I have no idea if anybody reading this post now has been following this blog since the early, mostly forgettable days of 2007 (if you haven’t then you are better off for it, certainly). If you have, you might remember an old New Radicals review in which I referred to Gregg Alexander’s songs as “Big Important Anthems,” a descriptor that I thought was a real hum-dinger at the time. But in retrospect the term is much more appropriate in describing another hallmark of the ever-optimistic late 90s: The Verve’s Urban Hymns.
For god’s sake – Urban Hymns!! That is the actual name of the record. Richard Ashcroft is wearing a bucket hat on the cover. This might be the most intensely late-90s alt rock product ever conceived.
I have no idea why I am writing about this record. Besides nostalgia, of course. I bought Urban Hymns the weekend after my 18th birthday alongside Pinkerton. The latter hit me hard as a vulnerable teenager and has only built in reputation since, becoming my personal adolescent-idiot-bible every time I come back to it. Urban Hymns, on the other hand, has not aged quite as well and I kind of forgot about it for a few years after I graduated high school. But now I view it as kind of a strange predecessor to my eventual (and very brief) obsession with Britpop during my freshman year of college, even if it isn’t a particularly Britpoppy record.
Hey! Did you know that 1997 was apparently the Year Britpop Died according to most renowned music historians? Oasis put out that big fat cocainey mess Be Here Now and everybody simultaneously realized they were a bunch of cockmen. Radiohead did OK Computer and the Verve did Urban Hymns which precluded the mellower British sounds of Travis and Coldplay. Blur fell in love with Pavement alla the sudden and did “Song 2”. None of this is important.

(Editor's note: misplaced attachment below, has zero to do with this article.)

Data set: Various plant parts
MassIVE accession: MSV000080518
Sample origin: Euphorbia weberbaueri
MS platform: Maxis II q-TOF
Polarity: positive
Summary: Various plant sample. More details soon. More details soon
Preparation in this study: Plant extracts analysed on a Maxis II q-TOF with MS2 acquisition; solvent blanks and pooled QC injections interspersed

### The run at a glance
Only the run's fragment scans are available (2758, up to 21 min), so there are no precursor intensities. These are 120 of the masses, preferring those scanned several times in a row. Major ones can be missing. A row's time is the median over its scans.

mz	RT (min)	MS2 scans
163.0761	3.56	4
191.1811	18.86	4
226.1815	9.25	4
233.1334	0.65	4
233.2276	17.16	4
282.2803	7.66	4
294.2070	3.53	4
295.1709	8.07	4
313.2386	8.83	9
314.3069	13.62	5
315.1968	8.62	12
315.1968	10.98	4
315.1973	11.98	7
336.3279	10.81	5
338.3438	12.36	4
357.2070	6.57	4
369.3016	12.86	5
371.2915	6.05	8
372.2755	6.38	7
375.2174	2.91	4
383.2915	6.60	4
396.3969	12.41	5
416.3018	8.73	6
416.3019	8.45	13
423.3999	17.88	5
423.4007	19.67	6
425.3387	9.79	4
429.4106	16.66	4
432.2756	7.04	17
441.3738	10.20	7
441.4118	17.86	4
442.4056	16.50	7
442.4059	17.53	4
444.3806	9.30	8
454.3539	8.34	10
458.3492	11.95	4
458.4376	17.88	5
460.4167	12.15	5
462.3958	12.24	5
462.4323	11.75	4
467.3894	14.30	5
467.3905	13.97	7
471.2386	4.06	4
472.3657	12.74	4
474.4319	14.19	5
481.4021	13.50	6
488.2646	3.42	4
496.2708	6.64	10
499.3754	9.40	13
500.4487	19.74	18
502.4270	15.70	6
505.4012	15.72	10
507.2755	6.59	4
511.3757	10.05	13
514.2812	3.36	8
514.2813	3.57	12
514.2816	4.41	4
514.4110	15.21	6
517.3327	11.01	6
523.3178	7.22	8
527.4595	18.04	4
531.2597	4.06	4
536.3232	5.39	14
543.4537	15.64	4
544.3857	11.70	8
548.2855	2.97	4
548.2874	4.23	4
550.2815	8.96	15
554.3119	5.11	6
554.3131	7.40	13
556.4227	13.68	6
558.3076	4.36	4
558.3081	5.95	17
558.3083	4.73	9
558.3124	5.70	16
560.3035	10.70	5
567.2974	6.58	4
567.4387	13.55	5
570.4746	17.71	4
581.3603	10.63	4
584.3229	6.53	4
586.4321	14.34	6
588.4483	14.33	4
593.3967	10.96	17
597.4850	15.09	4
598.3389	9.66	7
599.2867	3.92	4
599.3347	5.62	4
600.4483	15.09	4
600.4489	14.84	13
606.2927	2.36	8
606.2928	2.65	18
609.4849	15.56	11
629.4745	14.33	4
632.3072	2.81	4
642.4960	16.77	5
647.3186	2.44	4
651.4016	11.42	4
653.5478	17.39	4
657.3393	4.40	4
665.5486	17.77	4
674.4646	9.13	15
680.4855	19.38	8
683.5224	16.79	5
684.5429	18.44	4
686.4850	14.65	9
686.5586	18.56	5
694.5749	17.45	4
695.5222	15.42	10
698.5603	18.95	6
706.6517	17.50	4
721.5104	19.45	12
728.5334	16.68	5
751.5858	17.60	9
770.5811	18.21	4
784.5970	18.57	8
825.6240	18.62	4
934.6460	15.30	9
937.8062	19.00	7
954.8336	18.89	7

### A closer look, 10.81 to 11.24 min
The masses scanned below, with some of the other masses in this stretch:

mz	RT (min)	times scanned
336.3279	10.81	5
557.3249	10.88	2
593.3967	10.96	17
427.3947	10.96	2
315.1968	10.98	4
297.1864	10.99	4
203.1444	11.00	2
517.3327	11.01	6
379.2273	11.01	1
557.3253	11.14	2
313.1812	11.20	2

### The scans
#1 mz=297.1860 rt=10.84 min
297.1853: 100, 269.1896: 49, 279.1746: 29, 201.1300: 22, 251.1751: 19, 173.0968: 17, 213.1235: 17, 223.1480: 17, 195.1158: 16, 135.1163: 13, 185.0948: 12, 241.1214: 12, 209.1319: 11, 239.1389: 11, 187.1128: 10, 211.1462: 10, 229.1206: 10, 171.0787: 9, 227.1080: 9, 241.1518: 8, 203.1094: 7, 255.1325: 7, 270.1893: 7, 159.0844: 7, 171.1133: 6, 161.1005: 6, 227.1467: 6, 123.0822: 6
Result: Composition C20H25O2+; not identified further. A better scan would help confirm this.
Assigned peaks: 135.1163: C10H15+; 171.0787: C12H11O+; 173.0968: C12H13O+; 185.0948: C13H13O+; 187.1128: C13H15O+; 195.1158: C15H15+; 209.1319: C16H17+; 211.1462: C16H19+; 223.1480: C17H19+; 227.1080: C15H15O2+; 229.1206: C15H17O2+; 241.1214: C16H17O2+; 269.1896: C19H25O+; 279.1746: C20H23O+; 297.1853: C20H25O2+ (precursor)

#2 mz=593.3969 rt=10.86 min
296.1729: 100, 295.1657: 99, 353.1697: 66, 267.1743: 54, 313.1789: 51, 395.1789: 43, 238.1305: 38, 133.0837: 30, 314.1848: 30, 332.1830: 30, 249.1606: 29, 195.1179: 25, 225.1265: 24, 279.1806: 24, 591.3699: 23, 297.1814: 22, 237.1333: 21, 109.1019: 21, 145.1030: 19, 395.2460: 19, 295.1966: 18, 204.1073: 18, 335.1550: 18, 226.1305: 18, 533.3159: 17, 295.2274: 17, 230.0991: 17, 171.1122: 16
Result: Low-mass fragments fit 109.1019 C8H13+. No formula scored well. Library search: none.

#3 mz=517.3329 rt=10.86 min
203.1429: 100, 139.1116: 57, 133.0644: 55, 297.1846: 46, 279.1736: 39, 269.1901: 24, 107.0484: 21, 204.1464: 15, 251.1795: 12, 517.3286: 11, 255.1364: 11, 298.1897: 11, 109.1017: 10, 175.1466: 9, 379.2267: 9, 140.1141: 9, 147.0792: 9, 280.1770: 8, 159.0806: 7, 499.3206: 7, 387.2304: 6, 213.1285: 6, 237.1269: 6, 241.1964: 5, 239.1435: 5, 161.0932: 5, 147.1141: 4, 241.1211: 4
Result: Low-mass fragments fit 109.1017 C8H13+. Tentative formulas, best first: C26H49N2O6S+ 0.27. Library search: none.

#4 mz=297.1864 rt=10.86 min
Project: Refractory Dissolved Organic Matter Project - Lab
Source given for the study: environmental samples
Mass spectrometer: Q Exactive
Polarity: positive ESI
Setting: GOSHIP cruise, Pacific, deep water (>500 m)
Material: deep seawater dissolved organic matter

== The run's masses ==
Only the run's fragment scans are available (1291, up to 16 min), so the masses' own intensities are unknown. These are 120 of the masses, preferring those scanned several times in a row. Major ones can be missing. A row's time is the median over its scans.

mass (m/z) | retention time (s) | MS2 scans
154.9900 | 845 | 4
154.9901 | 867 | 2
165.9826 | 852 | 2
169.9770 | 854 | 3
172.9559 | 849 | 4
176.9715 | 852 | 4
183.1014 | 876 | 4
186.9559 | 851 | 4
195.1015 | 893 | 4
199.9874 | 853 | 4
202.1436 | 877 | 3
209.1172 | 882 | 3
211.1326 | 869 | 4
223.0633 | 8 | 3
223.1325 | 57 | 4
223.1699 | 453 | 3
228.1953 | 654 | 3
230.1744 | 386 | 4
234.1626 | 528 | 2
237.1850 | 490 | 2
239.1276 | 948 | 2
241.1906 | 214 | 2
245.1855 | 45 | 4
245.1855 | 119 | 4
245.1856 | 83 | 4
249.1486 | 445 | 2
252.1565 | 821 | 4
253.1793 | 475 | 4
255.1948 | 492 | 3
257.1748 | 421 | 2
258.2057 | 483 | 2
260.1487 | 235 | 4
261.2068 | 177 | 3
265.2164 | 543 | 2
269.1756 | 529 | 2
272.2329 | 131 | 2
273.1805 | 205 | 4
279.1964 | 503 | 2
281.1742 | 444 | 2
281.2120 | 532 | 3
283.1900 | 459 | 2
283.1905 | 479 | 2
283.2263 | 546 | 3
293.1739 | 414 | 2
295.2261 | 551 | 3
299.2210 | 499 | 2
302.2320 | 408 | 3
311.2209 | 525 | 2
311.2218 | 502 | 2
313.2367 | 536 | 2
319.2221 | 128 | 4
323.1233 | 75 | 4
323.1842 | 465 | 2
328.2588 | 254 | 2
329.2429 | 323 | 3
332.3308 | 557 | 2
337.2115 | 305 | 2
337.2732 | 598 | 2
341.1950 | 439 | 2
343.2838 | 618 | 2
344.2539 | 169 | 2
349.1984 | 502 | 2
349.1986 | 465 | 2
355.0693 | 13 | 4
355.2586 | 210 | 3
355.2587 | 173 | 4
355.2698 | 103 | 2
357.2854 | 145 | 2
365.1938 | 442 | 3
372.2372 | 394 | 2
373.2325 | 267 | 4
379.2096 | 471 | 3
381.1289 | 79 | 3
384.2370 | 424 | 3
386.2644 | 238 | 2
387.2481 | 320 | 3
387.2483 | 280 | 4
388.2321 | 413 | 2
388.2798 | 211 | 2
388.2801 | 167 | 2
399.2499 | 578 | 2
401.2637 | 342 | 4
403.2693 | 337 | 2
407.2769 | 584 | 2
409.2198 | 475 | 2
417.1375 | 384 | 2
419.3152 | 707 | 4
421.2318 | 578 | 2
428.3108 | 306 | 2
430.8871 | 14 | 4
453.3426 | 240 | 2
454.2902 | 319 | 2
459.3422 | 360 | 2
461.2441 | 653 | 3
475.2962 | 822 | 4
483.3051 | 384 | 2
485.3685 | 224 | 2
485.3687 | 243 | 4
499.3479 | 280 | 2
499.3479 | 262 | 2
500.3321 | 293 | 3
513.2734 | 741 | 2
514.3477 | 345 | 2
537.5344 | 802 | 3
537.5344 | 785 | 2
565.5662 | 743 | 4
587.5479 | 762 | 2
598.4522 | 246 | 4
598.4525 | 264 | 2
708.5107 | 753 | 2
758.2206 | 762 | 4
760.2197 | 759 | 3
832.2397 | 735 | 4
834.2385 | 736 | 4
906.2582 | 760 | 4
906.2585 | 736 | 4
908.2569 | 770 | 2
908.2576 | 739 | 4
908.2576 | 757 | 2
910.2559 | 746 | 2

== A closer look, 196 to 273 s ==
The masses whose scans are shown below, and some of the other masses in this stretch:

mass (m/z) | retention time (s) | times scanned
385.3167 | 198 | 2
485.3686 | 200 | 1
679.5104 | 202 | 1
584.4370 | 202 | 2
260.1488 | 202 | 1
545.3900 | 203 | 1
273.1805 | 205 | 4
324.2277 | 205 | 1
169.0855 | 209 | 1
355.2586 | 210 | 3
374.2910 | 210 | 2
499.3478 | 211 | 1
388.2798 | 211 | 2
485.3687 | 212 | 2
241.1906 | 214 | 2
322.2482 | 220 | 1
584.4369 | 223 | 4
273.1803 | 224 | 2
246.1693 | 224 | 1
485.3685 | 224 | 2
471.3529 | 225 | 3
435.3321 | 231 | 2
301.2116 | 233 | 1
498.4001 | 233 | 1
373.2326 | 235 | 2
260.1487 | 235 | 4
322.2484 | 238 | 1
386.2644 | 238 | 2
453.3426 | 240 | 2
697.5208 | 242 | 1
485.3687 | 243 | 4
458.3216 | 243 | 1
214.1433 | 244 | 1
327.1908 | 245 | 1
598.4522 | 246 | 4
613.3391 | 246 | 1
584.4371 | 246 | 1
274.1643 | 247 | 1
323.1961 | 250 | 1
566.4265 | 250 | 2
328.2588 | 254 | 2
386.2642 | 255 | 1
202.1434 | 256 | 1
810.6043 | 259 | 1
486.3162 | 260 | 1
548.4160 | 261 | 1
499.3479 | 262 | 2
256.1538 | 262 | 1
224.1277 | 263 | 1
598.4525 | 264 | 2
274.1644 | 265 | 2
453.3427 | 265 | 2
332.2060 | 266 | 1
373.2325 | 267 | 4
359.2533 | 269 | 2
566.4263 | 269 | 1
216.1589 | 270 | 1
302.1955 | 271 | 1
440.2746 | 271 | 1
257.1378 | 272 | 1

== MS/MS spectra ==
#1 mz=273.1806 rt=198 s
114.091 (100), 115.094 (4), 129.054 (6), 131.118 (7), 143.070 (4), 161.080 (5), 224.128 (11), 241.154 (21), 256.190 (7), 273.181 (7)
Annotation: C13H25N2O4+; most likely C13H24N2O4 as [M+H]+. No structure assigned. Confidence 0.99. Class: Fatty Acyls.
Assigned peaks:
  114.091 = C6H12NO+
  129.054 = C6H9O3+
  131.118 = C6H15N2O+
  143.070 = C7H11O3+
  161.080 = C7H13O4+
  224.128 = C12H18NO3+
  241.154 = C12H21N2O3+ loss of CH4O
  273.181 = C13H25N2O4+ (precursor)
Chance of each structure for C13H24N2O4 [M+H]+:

What do you get with Urban Hymns. You get a bunch of heavily-produced 90s ballads about drugs probably, sharing album space with some vague psychedelia and some attempts at “rocking” that are not particularly thrilling. Not to mention way, wayy too long – “The Rolling People” and “Come On” are not nearly good enough to justify 7 and 15 minutes, respectively. Good lord!! Urban Hymns suffers from that unfortunate 90s tendency to fill up 80 minutes of CD space with a bunch of 3-minute tracks stretched out to 5 or 6 minutes each, making for a needlessly overlong behemoth (see also: Michael Jackson’s Dangerous, R.E.M.’s New Adventures In Hi-Fi).
But I would be a bona-fide lying man if I told you the ballads on here do not turn me into a blubbering fool every time I play them. The impact of the big hit “Bittersweet Symphony” has kind of dulled over time for me, but hey. “Space And Time”? “Lucky Man”? “The Drugs Don’t Work”? “One Day”? Hoo-jeez. You would be hard-pressed to find alt-rock ballads more expertly manipulative. Big Important Anthems that make you want to hug a man hard. If you don’t have a nostalgic connection to this kind of music like I do you might just think it’s a load of syrupy bullshit, and you would probably be right. End of review.
I have been living in Chicago for almost a year now. I just recently got a job, so. Now I’m stuck here. Don’t think that I’m bitter about this, because I am a happy happy man, having a job that involves me getting paid. This is nothing but good. But I hate listening to music like this because all I think about is home. Of course, there’s nothing left for me at home now besides my family – all my friends are off doing better things, and good for them. After I moved back home after college I had a boring job for a year and never left my house, and I was miserable. But fucking music like this, it makes me feel like there is something left back home, and I am abandoning it every second I am not there. It’s stupid, stupid. A total lie. Why would I put myself through this??
It’s trash. Manipulative garbage. You’re better off with Coldplay. Fuck you!!
i am never going to write a decent review ever again